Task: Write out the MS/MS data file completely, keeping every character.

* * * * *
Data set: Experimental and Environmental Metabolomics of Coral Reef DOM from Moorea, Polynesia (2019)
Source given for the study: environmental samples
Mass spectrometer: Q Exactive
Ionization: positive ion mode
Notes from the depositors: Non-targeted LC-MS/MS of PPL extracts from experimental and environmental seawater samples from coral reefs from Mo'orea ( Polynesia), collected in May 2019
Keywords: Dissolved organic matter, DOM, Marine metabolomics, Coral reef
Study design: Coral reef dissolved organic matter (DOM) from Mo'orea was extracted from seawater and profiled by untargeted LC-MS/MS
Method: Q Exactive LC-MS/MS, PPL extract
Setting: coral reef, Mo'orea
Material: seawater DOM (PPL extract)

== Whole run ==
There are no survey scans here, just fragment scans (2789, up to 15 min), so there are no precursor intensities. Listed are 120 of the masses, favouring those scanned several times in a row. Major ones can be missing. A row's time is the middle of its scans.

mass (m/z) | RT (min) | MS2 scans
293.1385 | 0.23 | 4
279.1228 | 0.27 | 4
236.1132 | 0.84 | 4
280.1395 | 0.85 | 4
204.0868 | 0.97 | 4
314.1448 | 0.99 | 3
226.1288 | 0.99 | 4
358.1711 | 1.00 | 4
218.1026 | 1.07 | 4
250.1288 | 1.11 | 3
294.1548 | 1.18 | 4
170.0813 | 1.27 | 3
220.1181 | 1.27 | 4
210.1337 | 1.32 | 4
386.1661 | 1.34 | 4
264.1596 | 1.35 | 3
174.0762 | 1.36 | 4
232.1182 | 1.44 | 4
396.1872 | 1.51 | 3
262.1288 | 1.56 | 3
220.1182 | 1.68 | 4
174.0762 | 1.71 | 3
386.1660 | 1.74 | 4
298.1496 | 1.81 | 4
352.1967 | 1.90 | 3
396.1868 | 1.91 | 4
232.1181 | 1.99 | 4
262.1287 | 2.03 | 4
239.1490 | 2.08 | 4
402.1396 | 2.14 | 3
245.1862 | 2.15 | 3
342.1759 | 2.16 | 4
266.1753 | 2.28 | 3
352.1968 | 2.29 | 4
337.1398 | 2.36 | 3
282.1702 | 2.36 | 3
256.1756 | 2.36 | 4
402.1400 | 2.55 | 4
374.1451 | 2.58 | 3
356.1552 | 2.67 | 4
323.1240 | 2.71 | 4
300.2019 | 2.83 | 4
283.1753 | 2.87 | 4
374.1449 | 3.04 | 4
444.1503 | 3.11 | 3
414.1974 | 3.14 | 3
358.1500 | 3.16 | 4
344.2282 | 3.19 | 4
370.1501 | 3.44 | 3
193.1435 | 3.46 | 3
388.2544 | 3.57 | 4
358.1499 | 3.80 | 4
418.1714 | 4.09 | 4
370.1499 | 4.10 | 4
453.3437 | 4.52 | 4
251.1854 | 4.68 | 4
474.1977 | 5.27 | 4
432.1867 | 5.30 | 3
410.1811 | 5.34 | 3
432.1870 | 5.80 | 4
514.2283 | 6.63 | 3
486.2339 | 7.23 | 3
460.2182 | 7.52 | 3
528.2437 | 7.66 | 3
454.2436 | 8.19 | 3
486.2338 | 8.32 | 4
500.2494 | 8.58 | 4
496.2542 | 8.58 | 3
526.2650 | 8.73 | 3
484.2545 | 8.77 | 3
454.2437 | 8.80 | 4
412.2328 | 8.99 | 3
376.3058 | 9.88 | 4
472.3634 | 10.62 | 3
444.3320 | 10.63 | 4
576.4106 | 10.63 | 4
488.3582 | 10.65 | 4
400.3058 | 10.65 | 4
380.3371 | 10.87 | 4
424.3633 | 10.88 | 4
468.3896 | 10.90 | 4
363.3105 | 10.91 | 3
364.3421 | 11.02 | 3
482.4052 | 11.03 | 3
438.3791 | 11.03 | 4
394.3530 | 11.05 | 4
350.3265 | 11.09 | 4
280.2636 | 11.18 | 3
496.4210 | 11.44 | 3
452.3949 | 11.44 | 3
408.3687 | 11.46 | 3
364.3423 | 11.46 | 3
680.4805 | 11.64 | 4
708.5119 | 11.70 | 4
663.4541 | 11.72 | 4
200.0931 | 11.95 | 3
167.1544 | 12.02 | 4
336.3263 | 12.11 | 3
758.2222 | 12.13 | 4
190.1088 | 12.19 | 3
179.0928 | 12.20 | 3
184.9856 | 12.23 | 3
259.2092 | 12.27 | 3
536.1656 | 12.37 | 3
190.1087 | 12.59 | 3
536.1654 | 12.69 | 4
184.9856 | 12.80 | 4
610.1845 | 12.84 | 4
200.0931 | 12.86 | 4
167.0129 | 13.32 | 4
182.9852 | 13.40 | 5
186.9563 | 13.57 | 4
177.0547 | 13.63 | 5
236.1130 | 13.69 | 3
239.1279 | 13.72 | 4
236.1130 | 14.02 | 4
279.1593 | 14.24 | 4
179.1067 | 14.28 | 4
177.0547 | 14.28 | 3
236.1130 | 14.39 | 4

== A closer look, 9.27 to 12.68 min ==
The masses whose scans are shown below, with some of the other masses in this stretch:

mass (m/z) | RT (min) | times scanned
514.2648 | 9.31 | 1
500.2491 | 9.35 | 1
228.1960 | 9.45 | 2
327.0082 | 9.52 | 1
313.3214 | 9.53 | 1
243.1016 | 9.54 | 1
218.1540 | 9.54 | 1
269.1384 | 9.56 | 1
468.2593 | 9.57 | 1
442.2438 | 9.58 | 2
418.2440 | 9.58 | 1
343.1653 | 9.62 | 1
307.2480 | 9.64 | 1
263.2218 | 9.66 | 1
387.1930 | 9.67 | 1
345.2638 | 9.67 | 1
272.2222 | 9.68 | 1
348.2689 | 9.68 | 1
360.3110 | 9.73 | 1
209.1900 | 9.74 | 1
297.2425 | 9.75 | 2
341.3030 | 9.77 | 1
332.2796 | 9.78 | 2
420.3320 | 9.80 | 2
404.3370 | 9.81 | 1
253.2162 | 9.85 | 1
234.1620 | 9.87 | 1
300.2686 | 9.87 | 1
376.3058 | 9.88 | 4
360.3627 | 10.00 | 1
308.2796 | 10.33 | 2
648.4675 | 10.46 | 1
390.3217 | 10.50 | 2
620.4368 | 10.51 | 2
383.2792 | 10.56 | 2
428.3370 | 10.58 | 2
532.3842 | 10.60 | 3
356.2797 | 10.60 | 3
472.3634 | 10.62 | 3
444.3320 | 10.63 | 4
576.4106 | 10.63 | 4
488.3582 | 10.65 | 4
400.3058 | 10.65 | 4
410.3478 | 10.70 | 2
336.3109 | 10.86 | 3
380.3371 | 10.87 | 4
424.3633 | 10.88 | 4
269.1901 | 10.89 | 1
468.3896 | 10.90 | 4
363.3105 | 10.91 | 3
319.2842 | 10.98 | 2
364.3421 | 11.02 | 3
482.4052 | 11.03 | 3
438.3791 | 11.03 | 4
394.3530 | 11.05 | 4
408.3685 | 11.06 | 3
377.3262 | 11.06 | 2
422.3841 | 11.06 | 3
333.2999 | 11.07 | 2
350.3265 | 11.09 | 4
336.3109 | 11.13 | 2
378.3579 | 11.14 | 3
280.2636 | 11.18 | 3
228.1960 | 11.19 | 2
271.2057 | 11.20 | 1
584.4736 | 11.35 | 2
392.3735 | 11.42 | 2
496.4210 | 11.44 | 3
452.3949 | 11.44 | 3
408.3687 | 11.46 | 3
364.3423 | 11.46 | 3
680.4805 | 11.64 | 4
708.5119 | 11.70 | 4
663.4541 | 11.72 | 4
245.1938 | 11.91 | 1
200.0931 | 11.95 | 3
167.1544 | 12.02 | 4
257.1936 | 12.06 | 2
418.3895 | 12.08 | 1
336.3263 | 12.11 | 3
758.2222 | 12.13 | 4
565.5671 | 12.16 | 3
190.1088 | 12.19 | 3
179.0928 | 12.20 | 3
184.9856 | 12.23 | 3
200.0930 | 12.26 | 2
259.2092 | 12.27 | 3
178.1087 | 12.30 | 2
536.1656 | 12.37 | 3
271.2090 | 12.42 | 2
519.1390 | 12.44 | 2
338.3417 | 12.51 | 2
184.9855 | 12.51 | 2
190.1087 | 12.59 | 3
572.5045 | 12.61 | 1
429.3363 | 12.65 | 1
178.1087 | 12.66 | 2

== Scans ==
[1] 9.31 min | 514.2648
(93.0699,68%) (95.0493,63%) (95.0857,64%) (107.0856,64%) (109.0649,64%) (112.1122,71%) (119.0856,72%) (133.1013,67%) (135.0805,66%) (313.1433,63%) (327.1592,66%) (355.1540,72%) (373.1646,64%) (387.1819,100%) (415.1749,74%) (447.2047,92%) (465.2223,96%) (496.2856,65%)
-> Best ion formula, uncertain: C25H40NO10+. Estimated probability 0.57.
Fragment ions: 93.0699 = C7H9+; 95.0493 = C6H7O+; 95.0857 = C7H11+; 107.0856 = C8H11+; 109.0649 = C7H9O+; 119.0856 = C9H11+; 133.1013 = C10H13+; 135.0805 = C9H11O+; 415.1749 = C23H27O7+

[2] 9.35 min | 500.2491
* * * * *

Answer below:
Data set: Experimental and Environmental Metabolomics of Coral Reef DOM from Moorea, Polynesia (2019)
Source given for the study: environmental samples
Mass spectrometer: Q Exactive
Ionization: positive ion mode
Notes from the depositors: Non-targeted LC-MS/MS of PPL extracts from experimental and environmental seawater samples from coral reefs from Mo'orea ( Polynesia), collected in May 2019
Keywords: Dissolved organic matter, DOM, Marine metabolomics, Coral reef
Study design: Coral reef dissolved organic matter (DOM) from Mo'orea was extracted from seawater and profiled by untargeted LC-MS/MS
Method: Q Exactive LC-MS/MS, PPL extract
Setting: coral reef, Mo'orea
Material: seawater DOM (PPL extract)

== Whole run ==
There are no survey scans here, just fragment scans (2789, up to 15 min), so there are no precursor intensities. Listed are 120 of the masses, favouring those scanned several times in a row. Major ones can be missing. A row's time is the middle of its scans.

mass (m/z) | RT (min) | MS2 scans
293.1385 | 0.23 | 4
279.1228 | 0.27 | 4
236.1132 | 0.84 | 4
280.1395 | 0.85 | 4
204.0868 | 0.97 | 4
314.1448 | 0.99 | 3
226.1288 | 0.99 | 4
358.1711 | 1.00 | 4
218.1026 | 1.07 | 4
250.1288 | 1.11 | 3
294.1548 | 1.18 | 4
170.0813 | 1.27 | 3
220.1181 | 1.27 | 4
210.1337 | 1.32 | 4
386.1661 | 1.34 | 4
264.1596 | 1.35 | 3
174.0762 | 1.36 | 4
232.1182 | 1.44 | 4
396.1872 | 1.51 | 3
262.1288 | 1.56 | 3
220.1182 | 1.68 | 4
174.0762 | 1.71 | 3
386.1660 | 1.74 | 4
298.1496 | 1.81 | 4
352.1967 | 1.90 | 3
396.1868 | 1.91 | 4
232.1181 | 1.99 | 4
262.1287 | 2.03 | 4
239.1490 | 2.08 | 4
402.1396 | 2.14 | 3
245.1862 | 2.15 | 3
342.1759 | 2.16 | 4
266.1753 | 2.28 | 3
352.1968 | 2.29 | 4
337.1398 | 2.36 | 3
282.1702 | 2.36 | 3
256.1756 | 2.36 | 4
402.1400 | 2.55 | 4
374.1451 | 2.58 | 3
356.1552 | 2.67 | 4
323.1240 | 2.71 | 4
300.2019 | 2.83 | 4
283.1753 | 2.87 | 4
374.1449 | 3.04 | 4
444.1503 | 3.11 | 3
414.1974 | 3.14 | 3
358.1500 | 3.16 | 4
344.2282 | 3.19 | 4
370.1501 | 3.44 | 3
193.1435 | 3.46 | 3
388.2544 | 3.57 | 4
358.1499 | 3.80 | 4
418.1714 | 4.09 | 4
370.1499 | 4.10 | 4
453.3437 | 4.52 | 4
251.1854 | 4.68 | 4
474.1977 | 5.27 | 4
432.1867 | 5.30 | 3
410.1811 | 5.34 | 3
432.1870 | 5.80 | 4
514.2283 | 6.63 | 3
486.2339 | 7.23 | 3
460.2182 | 7.52 | 3
528.2437 | 7.66 | 3
454.2436 | 8.19 | 3
486.2338 | 8.32 | 4
500.2494 | 8.58 | 4
496.2542 | 8.58 | 3
526.2650 | 8.73 | 3
484.2545 | 8.77 | 3
454.2437 | 8.80 | 4
412.2328 | 8.99 | 3
376.3058 | 9.88 | 4
472.3634 | 10.62 | 3
444.3320 | 10.63 | 4
576.4106 | 10.63 | 4
488.3582 | 10.65 | 4
400.3058 | 10.65 | 4
380.3371 | 10.87 | 4
424.3633 | 10.88 | 4
468.3896 | 10.90 | 4
363.3105 | 10.91 | 3
364.3421 | 11.02 | 3
482.4052 | 11.03 | 3
438.3791 | 11.03 | 4
394.3530 | 11.05 | 4
350.3265 | 11.09 | 4
280.2636 | 11.18 | 3
496.4210 | 11.44 | 3
452.3949 | 11.44 | 3
408.3687 | 11.46 | 3
364.3423 | 11.46 | 3
680.4805 | 11.64 | 4
708.5119 | 11.70 | 4
663.4541 | 11.72 | 4
200.0931 | 11.95 | 3
167.1544 | 12.02 | 4
336.3263 | 12.11 | 3
758.2222 | 12.13 | 4
190.1088 | 12.19 | 3
179.0928 | 12.20 | 3
184.9856 | 12.23 | 3
259.2092 | 12.27 | 3
536.1656 | 12.37 | 3
190.1087 | 12.59 | 3
536.1654 | 12.69 | 4
184.9856 | 12.80 | 4
610.1845 | 12.84 | 4
200.0931 | 12.86 | 4
167.0129 | 13.32 | 4
182.9852 | 13.40 | 5
186.9563 | 13.57 | 4
177.0547 | 13.63 | 5
236.1130 | 13.69 | 3
239.1279 | 13.72 | 4
236.1130 | 14.02 | 4
279.1593 | 14.24 | 4
179.1067 | 14.28 | 4
177.0547 | 14.28 | 3
236.1130 | 14.39 | 4

== A closer look, 9.27 to 12.68 min ==
The masses whose scans are shown below, with some of the other masses in this stretch:

mass (m/z) | RT (min) | times scanned
514.2648 | 9.31 | 1
500.2491 | 9.35 | 1
228.1960 | 9.45 | 2
327.0082 | 9.52 | 1
313.3214 | 9.53 | 1
243.1016 | 9.54 | 1
218.1540 | 9.54 | 1
269.1384 | 9.56 | 1
468.2593 | 9.57 | 1
442.2438 | 9.58 | 2
418.2440 | 9.58 | 1
343.1653 | 9.62 | 1
307.2480 | 9.64 | 1
263.2218 | 9.66 | 1
387.1930 | 9.67 | 1
345.2638 | 9.67 | 1
272.2222 | 9.68 | 1
348.2689 | 9.68 | 1
360.3110 | 9.73 | 1
209.1900 | 9.74 | 1
297.2425 | 9.75 | 2
341.3030 | 9.77 | 1
332.2796 | 9.78 | 2
420.3320 | 9.80 | 2
404.3370 | 9.81 | 1
253.2162 | 9.85 | 1
234.1620 | 9.87 | 1
300.2686 | 9.87 | 1
376.3058 | 9.88 | 4
360.3627 | 10.00 | 1
308.2796 | 10.33 | 2
648.4675 | 10.46 | 1
390.3217 | 10.50 | 2
620.4368 | 10.51 | 2
383.2792 | 10.56 | 2
428.3370 | 10.58 | 2
532.3842 | 10.60 | 3
356.2797 | 10.60 | 3
472.3634 | 10.62 | 3
444.3320 | 10.63 | 4
576.4106 | 10.63 | 4
488.3582 | 10.65 | 4
400.3058 | 10.65 | 4
410.3478 | 10.70 | 2
336.3109 | 10.86 | 3
380.3371 | 10.87 | 4
424.3633 | 10.88 | 4
269.1901 | 10.89 | 1
468.3896 | 10.90 | 4
363.3105 | 10.91 | 3
319.2842 | 10.98 | 2
364.3421 | 11.02 | 3
482.4052 | 11.03 | 3
438.3791 | 11.03 | 4
394.3530 | 11.05 | 4
408.3685 | 11.06 | 3
377.3262 | 11.06 | 2
422.3841 | 11.06 | 3
333.2999 | 11.07 | 2
350.3265 | 11.09 | 4
336.3109 | 11.13 | 2
378.3579 | 11.14 | 3
280.2636 | 11.18 | 3
228.1960 | 11.19 | 2
271.2057 | 11.20 | 1
584.4736 | 11.35 | 2
392.3735 | 11.42 | 2
496.4210 | 11.44 | 3
452.3949 | 11.44 | 3
408.3687 | 11.46 | 3
364.3423 | 11.46 | 3
680.4805 | 11.64 | 4
708.5119 | 11.70 | 4
663.4541 | 11.72 | 4
245.1938 | 11.91 | 1
200.0931 | 11.95 | 3
167.1544 | 12.02 | 4
257.1936 | 12.06 | 2
418.3895 | 12.08 | 1
336.3263 | 12.11 | 3
758.2222 | 12.13 | 4
565.5671 | 12.16 | 3
190.1088 | 12.19 | 3
179.0928 | 12.20 | 3
184.9856 | 12.23 | 3
200.0930 | 12.26 | 2
259.2092 | 12.27 | 3
178.1087 | 12.30 | 2
536.1656 | 12.37 | 3
271.2090 | 12.42 | 2
519.1390 | 12.44 | 2
338.3417 | 12.51 | 2
184.9855 | 12.51 | 2
190.1087 | 12.59 | 3
572.5045 | 12.61 | 1
429.3363 | 12.65 | 1
178.1087 | 12.66 | 2

== Scans ==
[1] 9.31 min | 514.2648
(93.0699,68%) (95.0493,63%) (95.0857,64%) (107.0856,64%) (109.0649,64%) (112.1122,71%) (119.0856,72%) (133.1013,67%) (135.0805,66%) (313.1433,63%) (327.1592,66%) (355.1540,72%) (373.1646,64%) (387.1819,100%) (415.1749,74%) (447.2047,92%) (465.2223,96%) (496.2856,65%)
-> Best ion formula, uncertain: C25H40NO10+. Estimated probability 0.57.
Fragment ions: 93.0699 = C7H9+; 95.0493 = C6H7O+; 95.0857 = C7H11+; 107.0856 = C8H11+; 109.0649 = C7H9O+; 119.0856 = C9H11+; 133.1013 = C10H13+; 135.0805 = C9H11O+; 415.1749 = C23H27O7+

[2] 9.35 min | 500.2491